We took an afternoon trip to nearby Eltham Palace on Bank Holiday Monday.
Managed by English Heritage, Eltham Palace is a weird proposition for us suburban types.
At one point in time, it was a rural location, within a manageable distance of London when the likes of Henry VII and VIII stayed there, now the palace and its art deco extension built in the 1930s is located on the edge of a large park, surrounded by the surburban sprawl of south London. The idea that a typically English bank holiday attraction nestles in amongst the very environment so many of us want to escape from on extended holidays momentarily challenges the mind. Normally such distractions require a long drive out into the country. Our journey was only ten minutes. One wonders why we hadn’t gone there before now.
It is an unusual place too. More of a hotel with a limited number of rooms than a home with an extensive range of facilities tailored to the needs of its owner, Eltham Palace’s luxurious splendour still seduces seventy years after its previous owners – the Courtalds – completed the lavish art deco extension.
This would perhaps be the 1930s equivalent of a Grand Design had Kevin McCloud been alive back then. A monument to those who dared to have their homes designed in an entirely unorthodox way. Architecture truly as art. The building challenges us. We bring our experience of how buildings are designed and find ourselves wandering around something built in the 1930s and think ‘oh, that’s a bit strange’.
The reception area (above) feels like a television set. The two grand staircases are designed with long flowing dresses in mind. Glamorous women looking to make an entrance. Corridors leading off the reception towards the Great Hall (dating from the 1470s) have individual studies for Mr and Mrs Courtauld, sectioned off with imposing partition walls. The rooms on the first floor give off wide corridors or in one case a seemingly over-sized landing. Although the individual master bedrooms for Courtalds are spacious, there’s still a sense that space in the other rooms on the first floor is sacrificed in favour of landings, corridors and entrances to stairwells. An unnecessary indulgence. Perhaps even ill-thought out given that the ceilings on the first floor aren’t especially high.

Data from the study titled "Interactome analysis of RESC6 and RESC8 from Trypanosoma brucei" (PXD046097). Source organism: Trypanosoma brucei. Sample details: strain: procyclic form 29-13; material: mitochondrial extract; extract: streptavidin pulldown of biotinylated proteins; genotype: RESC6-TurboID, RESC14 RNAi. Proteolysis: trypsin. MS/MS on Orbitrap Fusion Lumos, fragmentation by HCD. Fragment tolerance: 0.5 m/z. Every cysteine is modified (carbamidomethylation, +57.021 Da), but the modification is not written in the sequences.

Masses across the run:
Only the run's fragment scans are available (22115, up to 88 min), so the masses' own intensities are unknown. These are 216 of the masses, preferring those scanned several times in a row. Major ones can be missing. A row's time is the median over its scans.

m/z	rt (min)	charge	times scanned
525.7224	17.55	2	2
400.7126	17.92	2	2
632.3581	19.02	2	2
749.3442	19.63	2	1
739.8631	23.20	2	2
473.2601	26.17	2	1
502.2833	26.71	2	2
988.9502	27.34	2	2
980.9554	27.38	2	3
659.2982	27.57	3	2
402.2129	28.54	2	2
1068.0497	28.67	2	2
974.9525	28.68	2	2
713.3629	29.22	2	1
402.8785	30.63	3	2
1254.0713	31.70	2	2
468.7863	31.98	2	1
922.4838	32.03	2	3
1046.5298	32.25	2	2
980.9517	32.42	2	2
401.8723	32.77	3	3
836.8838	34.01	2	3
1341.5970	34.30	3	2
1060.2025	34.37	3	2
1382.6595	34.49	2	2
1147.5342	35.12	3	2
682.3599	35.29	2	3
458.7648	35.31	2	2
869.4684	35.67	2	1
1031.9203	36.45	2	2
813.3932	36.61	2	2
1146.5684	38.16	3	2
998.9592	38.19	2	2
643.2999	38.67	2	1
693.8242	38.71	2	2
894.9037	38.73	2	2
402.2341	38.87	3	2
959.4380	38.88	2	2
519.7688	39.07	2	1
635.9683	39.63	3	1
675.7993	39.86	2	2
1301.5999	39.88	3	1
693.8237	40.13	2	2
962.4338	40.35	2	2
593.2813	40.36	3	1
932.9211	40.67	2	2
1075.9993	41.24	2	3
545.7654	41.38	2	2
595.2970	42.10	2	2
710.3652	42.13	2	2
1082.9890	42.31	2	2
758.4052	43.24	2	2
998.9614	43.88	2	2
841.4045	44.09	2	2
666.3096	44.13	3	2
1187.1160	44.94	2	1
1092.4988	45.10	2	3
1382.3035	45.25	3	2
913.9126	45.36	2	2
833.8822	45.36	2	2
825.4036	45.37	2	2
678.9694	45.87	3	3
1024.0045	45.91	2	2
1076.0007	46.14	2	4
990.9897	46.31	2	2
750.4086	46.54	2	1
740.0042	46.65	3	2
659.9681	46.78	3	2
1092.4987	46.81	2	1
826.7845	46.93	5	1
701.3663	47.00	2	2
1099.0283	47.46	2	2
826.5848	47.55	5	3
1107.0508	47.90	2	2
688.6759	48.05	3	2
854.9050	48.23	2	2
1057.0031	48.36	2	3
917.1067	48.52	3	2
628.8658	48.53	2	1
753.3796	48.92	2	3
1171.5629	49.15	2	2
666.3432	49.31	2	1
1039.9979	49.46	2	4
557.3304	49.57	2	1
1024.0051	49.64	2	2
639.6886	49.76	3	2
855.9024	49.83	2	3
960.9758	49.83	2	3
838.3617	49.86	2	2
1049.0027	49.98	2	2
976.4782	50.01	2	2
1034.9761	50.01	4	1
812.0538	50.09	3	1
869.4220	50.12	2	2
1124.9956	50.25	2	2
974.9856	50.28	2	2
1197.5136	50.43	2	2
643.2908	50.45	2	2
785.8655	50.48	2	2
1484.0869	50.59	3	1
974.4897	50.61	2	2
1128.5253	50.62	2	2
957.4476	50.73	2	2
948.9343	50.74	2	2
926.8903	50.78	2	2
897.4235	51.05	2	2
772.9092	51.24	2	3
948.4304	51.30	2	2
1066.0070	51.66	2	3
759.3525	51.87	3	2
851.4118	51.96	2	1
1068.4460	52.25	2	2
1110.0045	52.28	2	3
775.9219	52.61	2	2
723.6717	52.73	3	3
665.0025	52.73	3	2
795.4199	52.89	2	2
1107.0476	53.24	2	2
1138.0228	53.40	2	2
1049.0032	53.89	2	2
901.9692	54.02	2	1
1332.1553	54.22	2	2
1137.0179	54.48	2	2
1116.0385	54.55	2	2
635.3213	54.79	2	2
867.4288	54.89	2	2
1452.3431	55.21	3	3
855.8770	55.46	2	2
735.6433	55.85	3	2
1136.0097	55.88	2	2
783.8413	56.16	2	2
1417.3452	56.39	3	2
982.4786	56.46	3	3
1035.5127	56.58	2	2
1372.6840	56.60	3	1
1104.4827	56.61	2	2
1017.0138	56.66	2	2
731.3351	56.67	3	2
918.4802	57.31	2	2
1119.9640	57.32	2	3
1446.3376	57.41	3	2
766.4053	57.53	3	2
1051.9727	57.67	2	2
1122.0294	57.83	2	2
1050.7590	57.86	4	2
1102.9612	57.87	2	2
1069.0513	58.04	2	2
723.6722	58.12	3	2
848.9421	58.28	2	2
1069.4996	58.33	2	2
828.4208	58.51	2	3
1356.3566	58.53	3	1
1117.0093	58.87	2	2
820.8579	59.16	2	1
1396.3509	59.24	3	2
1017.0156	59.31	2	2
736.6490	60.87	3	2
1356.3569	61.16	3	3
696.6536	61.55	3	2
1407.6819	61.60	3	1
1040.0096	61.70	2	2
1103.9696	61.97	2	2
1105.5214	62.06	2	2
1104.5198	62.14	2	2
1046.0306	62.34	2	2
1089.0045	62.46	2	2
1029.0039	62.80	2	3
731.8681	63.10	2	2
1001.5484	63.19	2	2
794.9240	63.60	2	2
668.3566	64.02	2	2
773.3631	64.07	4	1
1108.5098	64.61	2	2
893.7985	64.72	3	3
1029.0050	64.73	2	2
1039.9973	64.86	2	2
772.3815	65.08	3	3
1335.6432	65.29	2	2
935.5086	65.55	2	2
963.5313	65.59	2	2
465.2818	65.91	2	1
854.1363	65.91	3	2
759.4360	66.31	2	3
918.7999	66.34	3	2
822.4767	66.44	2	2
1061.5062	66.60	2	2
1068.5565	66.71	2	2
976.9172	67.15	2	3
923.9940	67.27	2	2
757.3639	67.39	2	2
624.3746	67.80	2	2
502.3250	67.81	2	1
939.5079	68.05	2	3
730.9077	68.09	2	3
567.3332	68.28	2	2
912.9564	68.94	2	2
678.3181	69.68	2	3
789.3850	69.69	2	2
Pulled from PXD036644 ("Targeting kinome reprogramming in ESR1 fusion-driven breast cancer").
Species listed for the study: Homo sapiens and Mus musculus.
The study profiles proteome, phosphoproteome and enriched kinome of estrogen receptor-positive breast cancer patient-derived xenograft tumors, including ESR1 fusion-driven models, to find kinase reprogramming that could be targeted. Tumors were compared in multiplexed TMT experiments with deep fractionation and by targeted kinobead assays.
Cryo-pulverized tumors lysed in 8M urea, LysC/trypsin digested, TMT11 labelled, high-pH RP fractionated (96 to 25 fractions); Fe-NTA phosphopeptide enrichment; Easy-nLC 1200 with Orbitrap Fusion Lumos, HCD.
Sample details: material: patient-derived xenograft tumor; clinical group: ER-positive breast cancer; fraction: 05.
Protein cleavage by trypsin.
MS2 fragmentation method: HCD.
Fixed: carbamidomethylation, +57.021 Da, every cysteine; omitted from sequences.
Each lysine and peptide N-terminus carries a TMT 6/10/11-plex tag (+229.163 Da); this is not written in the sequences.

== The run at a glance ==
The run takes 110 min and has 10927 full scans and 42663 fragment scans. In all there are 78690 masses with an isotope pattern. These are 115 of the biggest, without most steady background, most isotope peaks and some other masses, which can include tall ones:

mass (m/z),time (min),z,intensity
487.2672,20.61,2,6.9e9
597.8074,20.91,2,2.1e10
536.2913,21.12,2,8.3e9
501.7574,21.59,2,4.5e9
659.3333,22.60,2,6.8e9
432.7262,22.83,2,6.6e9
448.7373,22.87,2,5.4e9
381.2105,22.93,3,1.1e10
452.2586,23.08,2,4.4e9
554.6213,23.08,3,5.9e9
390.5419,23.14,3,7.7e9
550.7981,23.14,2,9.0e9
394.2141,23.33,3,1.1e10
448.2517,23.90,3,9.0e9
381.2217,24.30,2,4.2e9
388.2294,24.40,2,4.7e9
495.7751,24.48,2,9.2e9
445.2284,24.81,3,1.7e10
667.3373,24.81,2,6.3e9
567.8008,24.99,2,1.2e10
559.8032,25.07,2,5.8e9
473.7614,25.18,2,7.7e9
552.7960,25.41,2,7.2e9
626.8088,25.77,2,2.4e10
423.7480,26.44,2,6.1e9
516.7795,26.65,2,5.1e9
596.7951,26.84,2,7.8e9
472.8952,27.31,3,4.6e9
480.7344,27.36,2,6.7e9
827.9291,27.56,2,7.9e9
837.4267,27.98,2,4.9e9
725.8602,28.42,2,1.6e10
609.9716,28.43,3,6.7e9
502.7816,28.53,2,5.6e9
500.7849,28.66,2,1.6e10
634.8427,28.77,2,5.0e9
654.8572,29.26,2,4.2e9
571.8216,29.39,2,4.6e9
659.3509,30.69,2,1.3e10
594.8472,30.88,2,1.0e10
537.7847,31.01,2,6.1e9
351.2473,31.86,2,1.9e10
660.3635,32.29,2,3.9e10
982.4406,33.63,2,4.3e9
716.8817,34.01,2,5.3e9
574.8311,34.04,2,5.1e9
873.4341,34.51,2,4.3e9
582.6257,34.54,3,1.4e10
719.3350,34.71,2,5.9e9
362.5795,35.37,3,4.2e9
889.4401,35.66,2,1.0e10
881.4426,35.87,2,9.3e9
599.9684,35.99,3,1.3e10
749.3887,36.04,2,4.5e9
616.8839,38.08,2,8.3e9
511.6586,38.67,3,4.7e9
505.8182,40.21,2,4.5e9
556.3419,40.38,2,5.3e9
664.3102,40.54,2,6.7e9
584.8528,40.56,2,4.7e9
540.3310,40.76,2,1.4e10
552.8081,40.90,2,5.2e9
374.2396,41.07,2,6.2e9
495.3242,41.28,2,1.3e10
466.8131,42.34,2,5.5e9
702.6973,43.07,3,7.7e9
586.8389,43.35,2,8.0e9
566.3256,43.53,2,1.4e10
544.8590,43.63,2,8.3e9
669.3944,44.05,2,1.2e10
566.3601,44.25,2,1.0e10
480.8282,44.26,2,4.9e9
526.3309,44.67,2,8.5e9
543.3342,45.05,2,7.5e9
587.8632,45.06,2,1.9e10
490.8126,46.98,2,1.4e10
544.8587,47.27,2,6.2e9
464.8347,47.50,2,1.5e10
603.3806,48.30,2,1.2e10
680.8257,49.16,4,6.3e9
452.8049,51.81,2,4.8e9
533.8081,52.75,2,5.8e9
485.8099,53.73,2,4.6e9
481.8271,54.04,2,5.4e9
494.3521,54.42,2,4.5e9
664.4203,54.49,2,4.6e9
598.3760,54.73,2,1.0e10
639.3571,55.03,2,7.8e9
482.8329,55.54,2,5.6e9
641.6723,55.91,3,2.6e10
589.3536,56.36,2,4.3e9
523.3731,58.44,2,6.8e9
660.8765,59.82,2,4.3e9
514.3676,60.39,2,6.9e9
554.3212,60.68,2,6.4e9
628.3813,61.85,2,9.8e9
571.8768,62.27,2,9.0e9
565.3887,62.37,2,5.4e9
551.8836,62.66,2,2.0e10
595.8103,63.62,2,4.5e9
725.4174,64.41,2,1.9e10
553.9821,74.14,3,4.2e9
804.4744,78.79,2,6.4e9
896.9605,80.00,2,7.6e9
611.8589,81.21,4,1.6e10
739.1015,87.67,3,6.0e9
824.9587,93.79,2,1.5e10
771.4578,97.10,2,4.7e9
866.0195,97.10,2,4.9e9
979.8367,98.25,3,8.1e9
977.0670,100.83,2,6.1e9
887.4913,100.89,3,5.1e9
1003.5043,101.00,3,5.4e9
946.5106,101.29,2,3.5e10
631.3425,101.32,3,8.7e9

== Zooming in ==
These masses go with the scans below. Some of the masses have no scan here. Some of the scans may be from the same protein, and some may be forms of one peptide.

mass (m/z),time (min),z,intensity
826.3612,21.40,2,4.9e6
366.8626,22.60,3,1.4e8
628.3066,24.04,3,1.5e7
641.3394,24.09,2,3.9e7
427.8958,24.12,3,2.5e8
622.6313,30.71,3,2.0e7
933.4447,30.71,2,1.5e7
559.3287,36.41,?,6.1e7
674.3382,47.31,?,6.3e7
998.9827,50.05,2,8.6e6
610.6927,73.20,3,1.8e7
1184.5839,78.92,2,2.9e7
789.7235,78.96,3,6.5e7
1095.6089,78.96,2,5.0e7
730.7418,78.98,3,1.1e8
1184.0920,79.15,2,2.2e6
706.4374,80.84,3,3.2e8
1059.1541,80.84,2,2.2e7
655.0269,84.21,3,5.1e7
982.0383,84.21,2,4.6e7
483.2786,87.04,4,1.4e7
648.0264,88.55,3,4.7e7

There’s wood panelling everywhere, at first easy on the eye, but after a while an opulence that almost seems obscene compared to today’s standards.
But the most potent feeling is the notion of wandering around someone else’s home. The Courtalds left Eltham Palace around the time of the second world war. That makes this historic building comparatively young. A family presence less than 70 years ago makes their presence tantalisingly near. Thus, the experience of wandering around the property feels a little like us day-trippers are rubbernecking. That took some getting used to.
Particularly impressive was English Heritage requesting visitors not to take pictures anywhere inside the house. I’m not entirely sure why. Was it to save other visitors from the annoyance of flash photography? Or was it to encourage sales in the gift shop? Either way, the effect was beneficial, focussing the eyes and the mind on the reason we were there: to see something rather odd but fascinating, to picture the people who lived there and imagine their stories.
And maybe that’s one of the most fascinating things about Eltham Palace. It’s recent past sparks the imagination more than an old castle somewhere. If you’re looking for a building to ‘speak’ on a variety of levels and to linger in the mind after a visit, this would be one to make a point of visiting.